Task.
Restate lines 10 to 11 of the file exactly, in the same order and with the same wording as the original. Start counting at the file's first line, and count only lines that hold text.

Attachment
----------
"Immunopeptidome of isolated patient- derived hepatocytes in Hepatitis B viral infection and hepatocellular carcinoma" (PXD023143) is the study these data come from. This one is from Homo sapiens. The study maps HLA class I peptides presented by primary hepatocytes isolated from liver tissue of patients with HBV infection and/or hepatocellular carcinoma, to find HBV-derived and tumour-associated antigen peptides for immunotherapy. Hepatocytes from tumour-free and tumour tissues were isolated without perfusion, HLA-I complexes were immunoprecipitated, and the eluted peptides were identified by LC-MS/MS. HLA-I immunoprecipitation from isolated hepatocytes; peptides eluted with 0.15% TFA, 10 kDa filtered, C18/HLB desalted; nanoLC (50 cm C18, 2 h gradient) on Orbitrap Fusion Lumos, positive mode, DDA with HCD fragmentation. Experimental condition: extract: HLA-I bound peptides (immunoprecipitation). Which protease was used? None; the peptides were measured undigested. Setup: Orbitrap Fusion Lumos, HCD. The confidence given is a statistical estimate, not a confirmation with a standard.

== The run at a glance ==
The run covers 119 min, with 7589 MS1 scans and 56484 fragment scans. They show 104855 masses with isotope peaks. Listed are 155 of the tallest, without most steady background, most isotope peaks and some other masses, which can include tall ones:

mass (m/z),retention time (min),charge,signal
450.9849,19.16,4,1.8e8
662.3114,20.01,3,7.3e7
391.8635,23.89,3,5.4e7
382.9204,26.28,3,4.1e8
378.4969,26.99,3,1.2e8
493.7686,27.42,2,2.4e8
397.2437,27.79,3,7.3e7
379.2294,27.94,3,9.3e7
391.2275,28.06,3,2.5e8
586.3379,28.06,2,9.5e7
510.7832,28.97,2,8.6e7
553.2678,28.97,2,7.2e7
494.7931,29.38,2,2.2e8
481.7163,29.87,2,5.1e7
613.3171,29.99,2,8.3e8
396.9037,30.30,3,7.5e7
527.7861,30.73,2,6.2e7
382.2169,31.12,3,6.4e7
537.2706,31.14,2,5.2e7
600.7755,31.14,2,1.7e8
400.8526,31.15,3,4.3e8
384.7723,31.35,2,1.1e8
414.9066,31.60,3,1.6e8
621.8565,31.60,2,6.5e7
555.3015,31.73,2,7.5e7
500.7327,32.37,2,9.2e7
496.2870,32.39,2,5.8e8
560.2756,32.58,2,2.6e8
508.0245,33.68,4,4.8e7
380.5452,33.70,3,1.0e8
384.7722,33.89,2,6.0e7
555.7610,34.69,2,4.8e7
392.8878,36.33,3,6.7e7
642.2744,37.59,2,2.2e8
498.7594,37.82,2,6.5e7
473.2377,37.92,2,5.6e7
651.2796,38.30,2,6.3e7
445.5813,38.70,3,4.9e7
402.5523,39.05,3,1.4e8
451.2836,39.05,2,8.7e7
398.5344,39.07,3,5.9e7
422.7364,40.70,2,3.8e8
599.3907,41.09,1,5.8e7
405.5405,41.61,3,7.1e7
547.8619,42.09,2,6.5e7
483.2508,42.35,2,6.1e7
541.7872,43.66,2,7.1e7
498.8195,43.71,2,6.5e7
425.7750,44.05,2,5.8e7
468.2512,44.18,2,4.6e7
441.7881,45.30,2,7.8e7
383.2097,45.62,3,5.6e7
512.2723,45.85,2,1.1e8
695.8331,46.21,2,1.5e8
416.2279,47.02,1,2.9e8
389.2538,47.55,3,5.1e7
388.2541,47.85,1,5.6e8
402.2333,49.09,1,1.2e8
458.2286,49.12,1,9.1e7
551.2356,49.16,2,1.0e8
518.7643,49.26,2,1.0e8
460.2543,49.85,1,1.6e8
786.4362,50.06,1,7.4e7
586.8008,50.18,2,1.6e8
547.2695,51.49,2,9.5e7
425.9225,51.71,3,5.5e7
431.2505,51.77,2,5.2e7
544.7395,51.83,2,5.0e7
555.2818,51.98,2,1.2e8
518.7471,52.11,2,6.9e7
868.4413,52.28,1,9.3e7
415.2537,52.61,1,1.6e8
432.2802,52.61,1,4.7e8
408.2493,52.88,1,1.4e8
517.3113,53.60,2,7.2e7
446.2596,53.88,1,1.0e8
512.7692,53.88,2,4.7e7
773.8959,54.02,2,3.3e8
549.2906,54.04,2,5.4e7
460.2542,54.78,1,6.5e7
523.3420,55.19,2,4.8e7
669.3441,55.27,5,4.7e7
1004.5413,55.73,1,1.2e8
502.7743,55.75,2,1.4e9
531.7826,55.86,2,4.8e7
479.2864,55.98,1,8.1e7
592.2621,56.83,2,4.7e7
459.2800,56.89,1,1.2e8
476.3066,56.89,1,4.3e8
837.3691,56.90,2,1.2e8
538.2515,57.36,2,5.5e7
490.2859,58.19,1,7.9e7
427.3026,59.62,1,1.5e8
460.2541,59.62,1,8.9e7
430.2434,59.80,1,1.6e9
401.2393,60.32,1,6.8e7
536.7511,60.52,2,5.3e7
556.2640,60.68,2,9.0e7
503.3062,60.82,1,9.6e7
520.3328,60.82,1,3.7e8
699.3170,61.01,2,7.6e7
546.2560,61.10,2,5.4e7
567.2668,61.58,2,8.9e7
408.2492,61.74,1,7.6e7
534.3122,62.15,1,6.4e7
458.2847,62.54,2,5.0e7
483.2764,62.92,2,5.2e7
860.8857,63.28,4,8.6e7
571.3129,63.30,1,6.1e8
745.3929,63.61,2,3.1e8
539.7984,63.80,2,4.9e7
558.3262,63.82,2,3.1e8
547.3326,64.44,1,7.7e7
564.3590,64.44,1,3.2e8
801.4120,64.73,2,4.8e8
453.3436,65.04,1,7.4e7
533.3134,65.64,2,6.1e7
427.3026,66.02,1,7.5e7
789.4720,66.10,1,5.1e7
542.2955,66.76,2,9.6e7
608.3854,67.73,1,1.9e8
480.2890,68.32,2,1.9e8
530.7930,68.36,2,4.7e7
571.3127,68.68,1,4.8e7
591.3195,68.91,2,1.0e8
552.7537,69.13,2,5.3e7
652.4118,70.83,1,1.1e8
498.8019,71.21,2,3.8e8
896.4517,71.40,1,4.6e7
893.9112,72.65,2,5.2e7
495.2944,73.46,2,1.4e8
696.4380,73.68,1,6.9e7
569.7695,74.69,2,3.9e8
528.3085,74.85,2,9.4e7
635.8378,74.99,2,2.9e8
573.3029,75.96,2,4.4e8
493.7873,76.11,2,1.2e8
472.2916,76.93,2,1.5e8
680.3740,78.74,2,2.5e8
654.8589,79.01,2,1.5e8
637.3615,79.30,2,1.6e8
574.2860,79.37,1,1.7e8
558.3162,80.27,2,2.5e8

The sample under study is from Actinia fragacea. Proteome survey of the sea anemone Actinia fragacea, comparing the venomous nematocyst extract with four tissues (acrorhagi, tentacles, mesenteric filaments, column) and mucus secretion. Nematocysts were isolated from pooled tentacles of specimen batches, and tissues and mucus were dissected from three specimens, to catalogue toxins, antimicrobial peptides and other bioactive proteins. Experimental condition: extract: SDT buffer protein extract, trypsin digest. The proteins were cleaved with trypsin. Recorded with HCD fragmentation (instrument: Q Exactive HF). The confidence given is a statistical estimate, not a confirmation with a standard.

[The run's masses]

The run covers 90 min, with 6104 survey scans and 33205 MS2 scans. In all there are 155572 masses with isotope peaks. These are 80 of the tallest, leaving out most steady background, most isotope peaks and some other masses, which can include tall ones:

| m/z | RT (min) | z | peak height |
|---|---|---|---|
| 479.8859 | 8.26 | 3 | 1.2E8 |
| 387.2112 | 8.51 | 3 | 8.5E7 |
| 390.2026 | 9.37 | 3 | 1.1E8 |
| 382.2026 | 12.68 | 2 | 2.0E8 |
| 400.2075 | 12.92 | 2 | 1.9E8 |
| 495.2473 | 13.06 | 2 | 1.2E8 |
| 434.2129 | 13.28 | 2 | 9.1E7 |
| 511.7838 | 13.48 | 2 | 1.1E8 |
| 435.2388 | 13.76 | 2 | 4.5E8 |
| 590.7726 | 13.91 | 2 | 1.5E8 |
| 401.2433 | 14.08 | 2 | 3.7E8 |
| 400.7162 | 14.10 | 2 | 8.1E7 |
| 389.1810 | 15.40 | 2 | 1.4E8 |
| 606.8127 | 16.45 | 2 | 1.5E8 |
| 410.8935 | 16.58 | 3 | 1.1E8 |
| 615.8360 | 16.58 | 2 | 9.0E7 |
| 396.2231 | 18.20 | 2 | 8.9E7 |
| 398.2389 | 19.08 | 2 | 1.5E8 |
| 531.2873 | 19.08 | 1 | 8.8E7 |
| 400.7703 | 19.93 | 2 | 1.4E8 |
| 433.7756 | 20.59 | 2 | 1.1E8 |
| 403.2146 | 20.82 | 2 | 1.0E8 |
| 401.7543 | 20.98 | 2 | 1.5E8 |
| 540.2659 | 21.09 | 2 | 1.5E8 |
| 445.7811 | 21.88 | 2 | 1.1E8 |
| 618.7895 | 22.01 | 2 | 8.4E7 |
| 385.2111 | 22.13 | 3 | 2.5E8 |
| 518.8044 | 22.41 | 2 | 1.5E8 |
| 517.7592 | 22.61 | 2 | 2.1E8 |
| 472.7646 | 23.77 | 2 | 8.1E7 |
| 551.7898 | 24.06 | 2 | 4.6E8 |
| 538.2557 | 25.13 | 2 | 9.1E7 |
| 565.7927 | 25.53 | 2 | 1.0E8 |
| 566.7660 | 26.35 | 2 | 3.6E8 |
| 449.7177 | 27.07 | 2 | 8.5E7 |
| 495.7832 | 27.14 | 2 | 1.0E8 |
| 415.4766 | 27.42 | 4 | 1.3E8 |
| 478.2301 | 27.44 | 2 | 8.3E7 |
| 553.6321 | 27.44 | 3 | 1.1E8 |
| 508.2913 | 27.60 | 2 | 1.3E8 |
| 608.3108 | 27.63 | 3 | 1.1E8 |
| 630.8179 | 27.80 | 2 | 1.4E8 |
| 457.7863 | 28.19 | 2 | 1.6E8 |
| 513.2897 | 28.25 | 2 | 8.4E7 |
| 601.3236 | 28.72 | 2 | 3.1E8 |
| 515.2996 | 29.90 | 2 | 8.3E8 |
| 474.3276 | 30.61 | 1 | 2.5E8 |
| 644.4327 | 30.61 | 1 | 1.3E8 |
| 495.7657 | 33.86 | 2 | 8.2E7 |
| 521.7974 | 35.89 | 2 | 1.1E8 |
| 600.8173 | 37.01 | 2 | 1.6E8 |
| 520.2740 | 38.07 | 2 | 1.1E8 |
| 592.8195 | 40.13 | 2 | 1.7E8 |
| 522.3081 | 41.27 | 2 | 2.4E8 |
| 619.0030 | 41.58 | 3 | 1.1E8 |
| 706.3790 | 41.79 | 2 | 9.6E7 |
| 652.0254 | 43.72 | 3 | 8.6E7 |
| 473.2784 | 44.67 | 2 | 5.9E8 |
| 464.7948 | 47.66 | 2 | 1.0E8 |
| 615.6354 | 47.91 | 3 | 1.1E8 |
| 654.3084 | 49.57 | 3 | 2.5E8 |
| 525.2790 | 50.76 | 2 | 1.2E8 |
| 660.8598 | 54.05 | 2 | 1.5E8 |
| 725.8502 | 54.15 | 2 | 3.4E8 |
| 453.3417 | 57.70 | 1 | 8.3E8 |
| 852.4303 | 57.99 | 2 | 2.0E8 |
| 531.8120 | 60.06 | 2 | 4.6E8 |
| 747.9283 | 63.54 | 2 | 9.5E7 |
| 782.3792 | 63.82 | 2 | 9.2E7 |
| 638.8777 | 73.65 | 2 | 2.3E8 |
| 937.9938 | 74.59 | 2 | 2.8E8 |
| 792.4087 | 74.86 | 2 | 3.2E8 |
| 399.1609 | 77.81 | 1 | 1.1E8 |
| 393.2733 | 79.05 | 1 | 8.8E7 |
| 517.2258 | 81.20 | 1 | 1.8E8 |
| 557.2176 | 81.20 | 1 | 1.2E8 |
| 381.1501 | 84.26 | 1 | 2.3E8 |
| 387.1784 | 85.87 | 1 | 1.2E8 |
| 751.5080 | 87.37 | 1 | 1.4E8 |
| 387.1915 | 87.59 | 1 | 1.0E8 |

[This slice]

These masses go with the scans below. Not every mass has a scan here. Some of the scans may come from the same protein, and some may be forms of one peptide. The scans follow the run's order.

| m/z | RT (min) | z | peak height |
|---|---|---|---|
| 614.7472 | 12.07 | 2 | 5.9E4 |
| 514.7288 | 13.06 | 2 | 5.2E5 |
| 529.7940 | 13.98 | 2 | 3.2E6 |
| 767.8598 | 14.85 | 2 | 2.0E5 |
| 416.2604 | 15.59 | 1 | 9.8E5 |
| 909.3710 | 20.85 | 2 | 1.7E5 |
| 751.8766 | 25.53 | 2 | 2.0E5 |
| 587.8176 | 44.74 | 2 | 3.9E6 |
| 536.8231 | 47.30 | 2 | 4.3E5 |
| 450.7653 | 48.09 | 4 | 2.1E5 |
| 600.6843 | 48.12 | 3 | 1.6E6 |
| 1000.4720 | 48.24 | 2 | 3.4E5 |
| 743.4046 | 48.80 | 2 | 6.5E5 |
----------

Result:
493.7686,27.42,2,2.4e8
397.2437,27.79,3,7.3e7